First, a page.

By Maj. Thomas Piernicky
| 4th Sustainment Command (Expeditionary) | Nov. 6, 2018
US Army Reserve soldiers Capt. Elias Guerra and Cadet Nnana Edmund of the 851st Transportation Company salute a military memorial stand for 1st Lt. Jonathon Reyes on November 3, 2018, at Mission, Texas. 1st Lt. Reyes died in a car accident while performing military duties in September 2018. The 851st Transportation Company conducted the ceremony to show respect and say good-bye to the highly respected soldier. (Photo by Maj. Thomas Piernicky)
Capt. Olin Fearing, Chaplain for the 319th Combat Support Sustainment Battalion, gives the invocation during a memorial ceremony for 1st Lt. Jonathon Reyes in Mission, Texas on November 3, 2018. Chaplain Fearing spoke words of comfort for the grieving family, friends and fellow unit members of 1st Lt. Reyes. The memorial ceremony remembered the life of a citizen-soldier whom positively changed the lives of people he encountered. The 851st Transportation Company conducted the ceremony to show respect and say good-bye to the highly respected soldier. (Photo by Maj. Thomas Piernicky)
US Army Reserve Brig. Gen. Alex Fink, Commander of the 4th Sustainment Command (Expeditionary), Lesslie Rangel-Ortiz, wife of the late 1st Lt. Jonathan Reyes, Virginia Isabel Reyes, mother of 1st Lt. Reyes, and US Army Reserve Capt. Elias Guerra, Company Commander of the 851st Transportation Company, pose next to a memorial stand during a ceremony in Mission, Texas on November 3, 2018. The family and friends of 1st Lt. Reyes gathered to remember a man, husband, father, son and soldier they respected. The 851st Transportation Company conducted the ceremony to show respect and say good-bye to the highly respected soldier. (Photo by Maj. Thomas Piernicky)
“He was the kind of guy that would volunteer for everything,” said Capt. Elias Guerra, Company Commander of the 851st Transportation Company. “If it was something big or something small, he was the go-to guy for everything in the company.”
Reyes had a kind, virtuous soul and always looked out for those around him. If he saw someone having a bad day, he gave them his time and attention.
“He was a very kind person, always generous,” said Rangel. “He liked being there for everyone; always a brother, a friend, someone you can open up to.”
Reyes was regarded as a natural leader with his magnetic and caring personality. Leaders like Reyes are a key component to the success of the Army Reserve.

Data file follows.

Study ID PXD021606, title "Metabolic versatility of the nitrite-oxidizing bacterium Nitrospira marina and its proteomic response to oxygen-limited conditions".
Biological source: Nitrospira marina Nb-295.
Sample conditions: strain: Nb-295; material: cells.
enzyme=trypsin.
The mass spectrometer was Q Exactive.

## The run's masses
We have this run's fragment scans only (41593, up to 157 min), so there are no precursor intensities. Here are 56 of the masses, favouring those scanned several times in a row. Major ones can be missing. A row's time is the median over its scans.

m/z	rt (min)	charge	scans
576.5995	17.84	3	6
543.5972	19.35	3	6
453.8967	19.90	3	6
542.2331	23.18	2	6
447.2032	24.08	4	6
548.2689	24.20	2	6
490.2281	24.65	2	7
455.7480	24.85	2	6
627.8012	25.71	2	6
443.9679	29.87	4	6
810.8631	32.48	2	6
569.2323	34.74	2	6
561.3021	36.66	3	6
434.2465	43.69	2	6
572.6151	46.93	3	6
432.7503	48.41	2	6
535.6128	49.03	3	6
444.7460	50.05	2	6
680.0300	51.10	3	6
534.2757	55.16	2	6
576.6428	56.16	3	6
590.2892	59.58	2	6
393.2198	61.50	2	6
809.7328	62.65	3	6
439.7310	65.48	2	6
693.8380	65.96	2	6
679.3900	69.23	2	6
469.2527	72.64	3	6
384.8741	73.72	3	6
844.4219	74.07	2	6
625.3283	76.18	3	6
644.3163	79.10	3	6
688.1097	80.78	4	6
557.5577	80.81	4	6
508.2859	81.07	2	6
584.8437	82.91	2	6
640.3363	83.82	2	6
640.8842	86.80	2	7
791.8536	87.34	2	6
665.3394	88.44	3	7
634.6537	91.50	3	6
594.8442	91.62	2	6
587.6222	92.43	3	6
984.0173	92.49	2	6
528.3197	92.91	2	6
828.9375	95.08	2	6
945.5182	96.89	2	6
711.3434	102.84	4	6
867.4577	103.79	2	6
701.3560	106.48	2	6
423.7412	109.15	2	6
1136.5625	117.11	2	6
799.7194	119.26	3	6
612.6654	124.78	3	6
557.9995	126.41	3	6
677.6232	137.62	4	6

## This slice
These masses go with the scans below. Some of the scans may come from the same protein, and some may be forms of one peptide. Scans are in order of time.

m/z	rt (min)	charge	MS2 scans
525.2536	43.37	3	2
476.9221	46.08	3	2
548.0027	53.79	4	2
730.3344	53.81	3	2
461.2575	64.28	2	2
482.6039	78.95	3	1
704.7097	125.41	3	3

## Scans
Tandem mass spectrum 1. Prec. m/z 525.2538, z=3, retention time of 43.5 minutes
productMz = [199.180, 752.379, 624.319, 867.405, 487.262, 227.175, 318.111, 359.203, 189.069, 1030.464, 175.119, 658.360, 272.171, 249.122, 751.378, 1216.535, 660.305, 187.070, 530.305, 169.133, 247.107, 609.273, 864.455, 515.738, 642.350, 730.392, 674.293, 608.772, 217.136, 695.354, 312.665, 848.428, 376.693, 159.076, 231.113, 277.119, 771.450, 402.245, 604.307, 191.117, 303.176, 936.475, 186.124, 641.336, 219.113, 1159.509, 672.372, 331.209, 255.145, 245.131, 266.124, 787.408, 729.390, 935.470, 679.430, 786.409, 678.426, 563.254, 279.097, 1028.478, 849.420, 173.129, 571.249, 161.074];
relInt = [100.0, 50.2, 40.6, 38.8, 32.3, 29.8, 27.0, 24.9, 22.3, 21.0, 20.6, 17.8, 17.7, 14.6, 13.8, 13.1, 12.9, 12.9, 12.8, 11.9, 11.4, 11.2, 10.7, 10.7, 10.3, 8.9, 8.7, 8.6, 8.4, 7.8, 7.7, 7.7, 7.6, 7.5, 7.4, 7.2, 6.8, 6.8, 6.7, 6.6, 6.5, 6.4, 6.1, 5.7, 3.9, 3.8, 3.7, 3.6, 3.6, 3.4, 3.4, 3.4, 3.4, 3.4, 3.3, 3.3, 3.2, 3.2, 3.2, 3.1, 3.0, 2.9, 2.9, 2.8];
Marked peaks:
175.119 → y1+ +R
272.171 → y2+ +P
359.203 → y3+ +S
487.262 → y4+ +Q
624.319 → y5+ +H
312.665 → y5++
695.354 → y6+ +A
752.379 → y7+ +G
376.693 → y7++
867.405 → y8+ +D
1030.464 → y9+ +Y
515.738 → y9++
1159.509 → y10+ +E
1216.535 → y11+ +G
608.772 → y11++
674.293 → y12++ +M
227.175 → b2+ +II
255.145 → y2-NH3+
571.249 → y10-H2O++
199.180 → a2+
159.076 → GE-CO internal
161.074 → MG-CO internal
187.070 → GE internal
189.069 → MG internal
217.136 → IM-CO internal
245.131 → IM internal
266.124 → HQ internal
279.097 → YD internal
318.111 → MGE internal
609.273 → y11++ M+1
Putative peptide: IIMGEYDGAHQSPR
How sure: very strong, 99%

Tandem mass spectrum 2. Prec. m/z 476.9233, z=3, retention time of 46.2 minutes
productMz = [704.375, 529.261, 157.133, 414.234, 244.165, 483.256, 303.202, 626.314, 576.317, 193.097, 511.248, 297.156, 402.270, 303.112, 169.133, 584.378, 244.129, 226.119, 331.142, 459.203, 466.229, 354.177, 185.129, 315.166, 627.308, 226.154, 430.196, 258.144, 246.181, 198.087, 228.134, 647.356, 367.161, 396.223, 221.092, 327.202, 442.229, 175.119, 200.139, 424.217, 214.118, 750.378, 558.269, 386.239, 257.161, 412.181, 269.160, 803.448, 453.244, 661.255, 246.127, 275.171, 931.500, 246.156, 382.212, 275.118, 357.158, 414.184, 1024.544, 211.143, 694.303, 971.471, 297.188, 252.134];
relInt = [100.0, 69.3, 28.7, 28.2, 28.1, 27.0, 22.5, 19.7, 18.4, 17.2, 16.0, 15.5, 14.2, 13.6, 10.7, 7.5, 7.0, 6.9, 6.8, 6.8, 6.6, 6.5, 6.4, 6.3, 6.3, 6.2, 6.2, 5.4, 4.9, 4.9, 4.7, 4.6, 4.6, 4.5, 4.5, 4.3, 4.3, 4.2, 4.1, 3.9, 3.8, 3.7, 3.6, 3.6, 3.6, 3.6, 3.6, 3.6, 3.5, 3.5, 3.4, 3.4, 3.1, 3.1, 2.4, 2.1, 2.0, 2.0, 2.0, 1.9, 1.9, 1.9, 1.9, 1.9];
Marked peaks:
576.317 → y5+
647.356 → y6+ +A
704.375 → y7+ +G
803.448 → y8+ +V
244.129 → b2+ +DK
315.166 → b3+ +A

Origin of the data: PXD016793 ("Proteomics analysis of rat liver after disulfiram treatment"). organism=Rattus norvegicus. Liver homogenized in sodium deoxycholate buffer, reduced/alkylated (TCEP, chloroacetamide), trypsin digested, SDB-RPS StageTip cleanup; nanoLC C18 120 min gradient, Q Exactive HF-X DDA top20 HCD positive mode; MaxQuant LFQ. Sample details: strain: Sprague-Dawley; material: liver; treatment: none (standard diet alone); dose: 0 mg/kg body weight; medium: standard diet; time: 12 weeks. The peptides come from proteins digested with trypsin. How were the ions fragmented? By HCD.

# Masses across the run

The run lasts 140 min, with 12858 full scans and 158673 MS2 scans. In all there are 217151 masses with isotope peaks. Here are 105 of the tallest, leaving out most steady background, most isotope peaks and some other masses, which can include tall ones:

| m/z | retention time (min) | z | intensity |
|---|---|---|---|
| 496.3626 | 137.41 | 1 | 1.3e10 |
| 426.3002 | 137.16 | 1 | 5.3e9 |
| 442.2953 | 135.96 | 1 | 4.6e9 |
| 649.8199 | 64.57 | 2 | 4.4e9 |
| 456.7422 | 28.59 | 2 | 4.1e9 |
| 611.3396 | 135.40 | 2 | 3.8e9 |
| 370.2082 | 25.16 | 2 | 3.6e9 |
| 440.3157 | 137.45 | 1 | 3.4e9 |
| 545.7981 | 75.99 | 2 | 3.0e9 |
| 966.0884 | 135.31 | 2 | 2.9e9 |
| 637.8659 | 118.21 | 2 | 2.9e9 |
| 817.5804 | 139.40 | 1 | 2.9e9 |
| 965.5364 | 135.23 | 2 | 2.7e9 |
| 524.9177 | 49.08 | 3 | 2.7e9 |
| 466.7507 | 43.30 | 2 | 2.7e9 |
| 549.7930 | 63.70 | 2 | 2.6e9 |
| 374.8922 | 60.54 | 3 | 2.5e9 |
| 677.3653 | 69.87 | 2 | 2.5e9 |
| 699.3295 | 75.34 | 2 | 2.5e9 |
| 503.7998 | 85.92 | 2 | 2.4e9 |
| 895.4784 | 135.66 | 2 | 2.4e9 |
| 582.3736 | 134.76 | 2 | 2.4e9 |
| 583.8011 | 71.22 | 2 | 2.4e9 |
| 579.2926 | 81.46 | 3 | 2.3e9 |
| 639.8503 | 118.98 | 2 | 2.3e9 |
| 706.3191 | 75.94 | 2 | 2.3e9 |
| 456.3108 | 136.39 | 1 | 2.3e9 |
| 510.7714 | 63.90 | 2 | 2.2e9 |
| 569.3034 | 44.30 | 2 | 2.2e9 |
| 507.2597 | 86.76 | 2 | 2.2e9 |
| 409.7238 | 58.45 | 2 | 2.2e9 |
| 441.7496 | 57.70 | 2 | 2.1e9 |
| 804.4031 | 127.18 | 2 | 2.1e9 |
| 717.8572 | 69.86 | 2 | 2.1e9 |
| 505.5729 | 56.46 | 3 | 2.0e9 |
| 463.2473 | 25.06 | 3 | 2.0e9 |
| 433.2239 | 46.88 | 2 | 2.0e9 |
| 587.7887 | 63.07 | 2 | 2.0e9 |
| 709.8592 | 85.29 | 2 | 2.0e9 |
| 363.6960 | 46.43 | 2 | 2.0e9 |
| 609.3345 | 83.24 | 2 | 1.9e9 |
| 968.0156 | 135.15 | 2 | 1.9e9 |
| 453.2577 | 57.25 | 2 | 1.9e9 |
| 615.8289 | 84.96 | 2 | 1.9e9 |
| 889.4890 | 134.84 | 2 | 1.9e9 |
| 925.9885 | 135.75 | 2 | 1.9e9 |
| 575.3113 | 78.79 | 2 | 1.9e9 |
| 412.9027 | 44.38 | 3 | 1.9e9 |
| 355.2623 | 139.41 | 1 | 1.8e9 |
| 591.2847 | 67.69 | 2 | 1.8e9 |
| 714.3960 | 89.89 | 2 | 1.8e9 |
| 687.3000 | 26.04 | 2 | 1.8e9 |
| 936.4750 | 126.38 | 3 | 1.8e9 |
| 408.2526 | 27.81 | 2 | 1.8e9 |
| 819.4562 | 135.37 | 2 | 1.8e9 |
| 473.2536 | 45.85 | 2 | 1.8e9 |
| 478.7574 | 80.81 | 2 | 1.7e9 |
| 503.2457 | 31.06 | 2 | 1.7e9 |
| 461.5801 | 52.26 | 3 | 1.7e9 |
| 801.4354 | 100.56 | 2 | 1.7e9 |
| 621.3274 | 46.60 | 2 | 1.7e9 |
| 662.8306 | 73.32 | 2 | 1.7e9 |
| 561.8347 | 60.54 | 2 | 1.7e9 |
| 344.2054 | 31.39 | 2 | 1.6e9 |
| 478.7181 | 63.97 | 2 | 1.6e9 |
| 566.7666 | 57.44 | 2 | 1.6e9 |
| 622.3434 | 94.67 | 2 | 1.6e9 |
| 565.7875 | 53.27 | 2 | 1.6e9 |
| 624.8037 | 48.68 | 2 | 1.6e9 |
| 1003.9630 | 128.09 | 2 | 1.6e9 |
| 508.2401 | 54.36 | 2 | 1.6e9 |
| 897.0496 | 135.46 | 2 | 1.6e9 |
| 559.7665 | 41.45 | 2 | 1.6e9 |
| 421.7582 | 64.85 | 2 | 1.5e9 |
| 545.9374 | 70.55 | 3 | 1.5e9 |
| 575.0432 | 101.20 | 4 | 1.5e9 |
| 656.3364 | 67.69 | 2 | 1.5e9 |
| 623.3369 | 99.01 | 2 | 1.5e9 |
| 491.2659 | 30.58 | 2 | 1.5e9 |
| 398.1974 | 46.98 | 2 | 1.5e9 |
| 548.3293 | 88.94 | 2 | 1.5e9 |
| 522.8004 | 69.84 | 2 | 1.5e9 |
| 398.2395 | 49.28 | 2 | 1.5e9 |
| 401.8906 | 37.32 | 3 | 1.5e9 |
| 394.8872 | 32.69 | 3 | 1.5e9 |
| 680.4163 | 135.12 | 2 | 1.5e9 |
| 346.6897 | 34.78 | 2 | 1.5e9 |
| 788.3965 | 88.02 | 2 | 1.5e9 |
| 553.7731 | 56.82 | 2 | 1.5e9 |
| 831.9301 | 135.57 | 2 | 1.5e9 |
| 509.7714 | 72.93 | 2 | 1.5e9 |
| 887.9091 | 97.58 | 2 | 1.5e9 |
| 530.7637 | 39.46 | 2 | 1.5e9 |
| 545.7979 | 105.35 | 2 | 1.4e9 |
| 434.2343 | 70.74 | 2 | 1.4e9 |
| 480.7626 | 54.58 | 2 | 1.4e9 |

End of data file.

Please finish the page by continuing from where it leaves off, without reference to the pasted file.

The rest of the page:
“He cared not just for the company but everyone he met,” said Guerra. “Anyone he made contact with just kind of migrated towards him, he was that kind of guy.”
As a stalwart family man, Reyes encouraged others around him to maintain strong bonds with their families.
“He always made me contact my family,” said Edmund. “He told me to do what is right, to always bring out the best in myself and be hard working.”
This desire to always do the right thing demonstrated Reyes adherence to the Army values: Loyalty, Duty, Respect, Selfless Service, Honor, Integrity and Personal Courage. That dedication inspired others around him.
“I thought I had a pretty good work ethic, but looking at his, I feel I need to step it up,” said Guerra. “It is challenging me to go up to a higher level.”
Reyes will be remembered for many things including his strength of character and his ability to inspire others to greatness.
“I want other people to know he was a good soldier,” said Edmund. “He was a good person. He was family oriented, he cared about his family and the people around him. And he always carried himself in a manner such as that what a leader should look like. That is what I want people to know about him.”
For those seeking to make a difference in their communities while inspiring others, information about the U.S. Army Reserve and how to become a Citizen-Soldier, please go to https://www.goarmy.com/reserve.html
The 851st Transportation Company is part of the 4th Sustainment Command (Expeditionary). The 4th ESC is made up of Soldiers, civilians and their families in units headquartered throughout Texas, New Mexico, Arkansas, Oklahoma and Louisiana. As part of America’s Army Reserve, these units are trained, combat-ready and equipped to provide military and logistical support in any corner of the globe.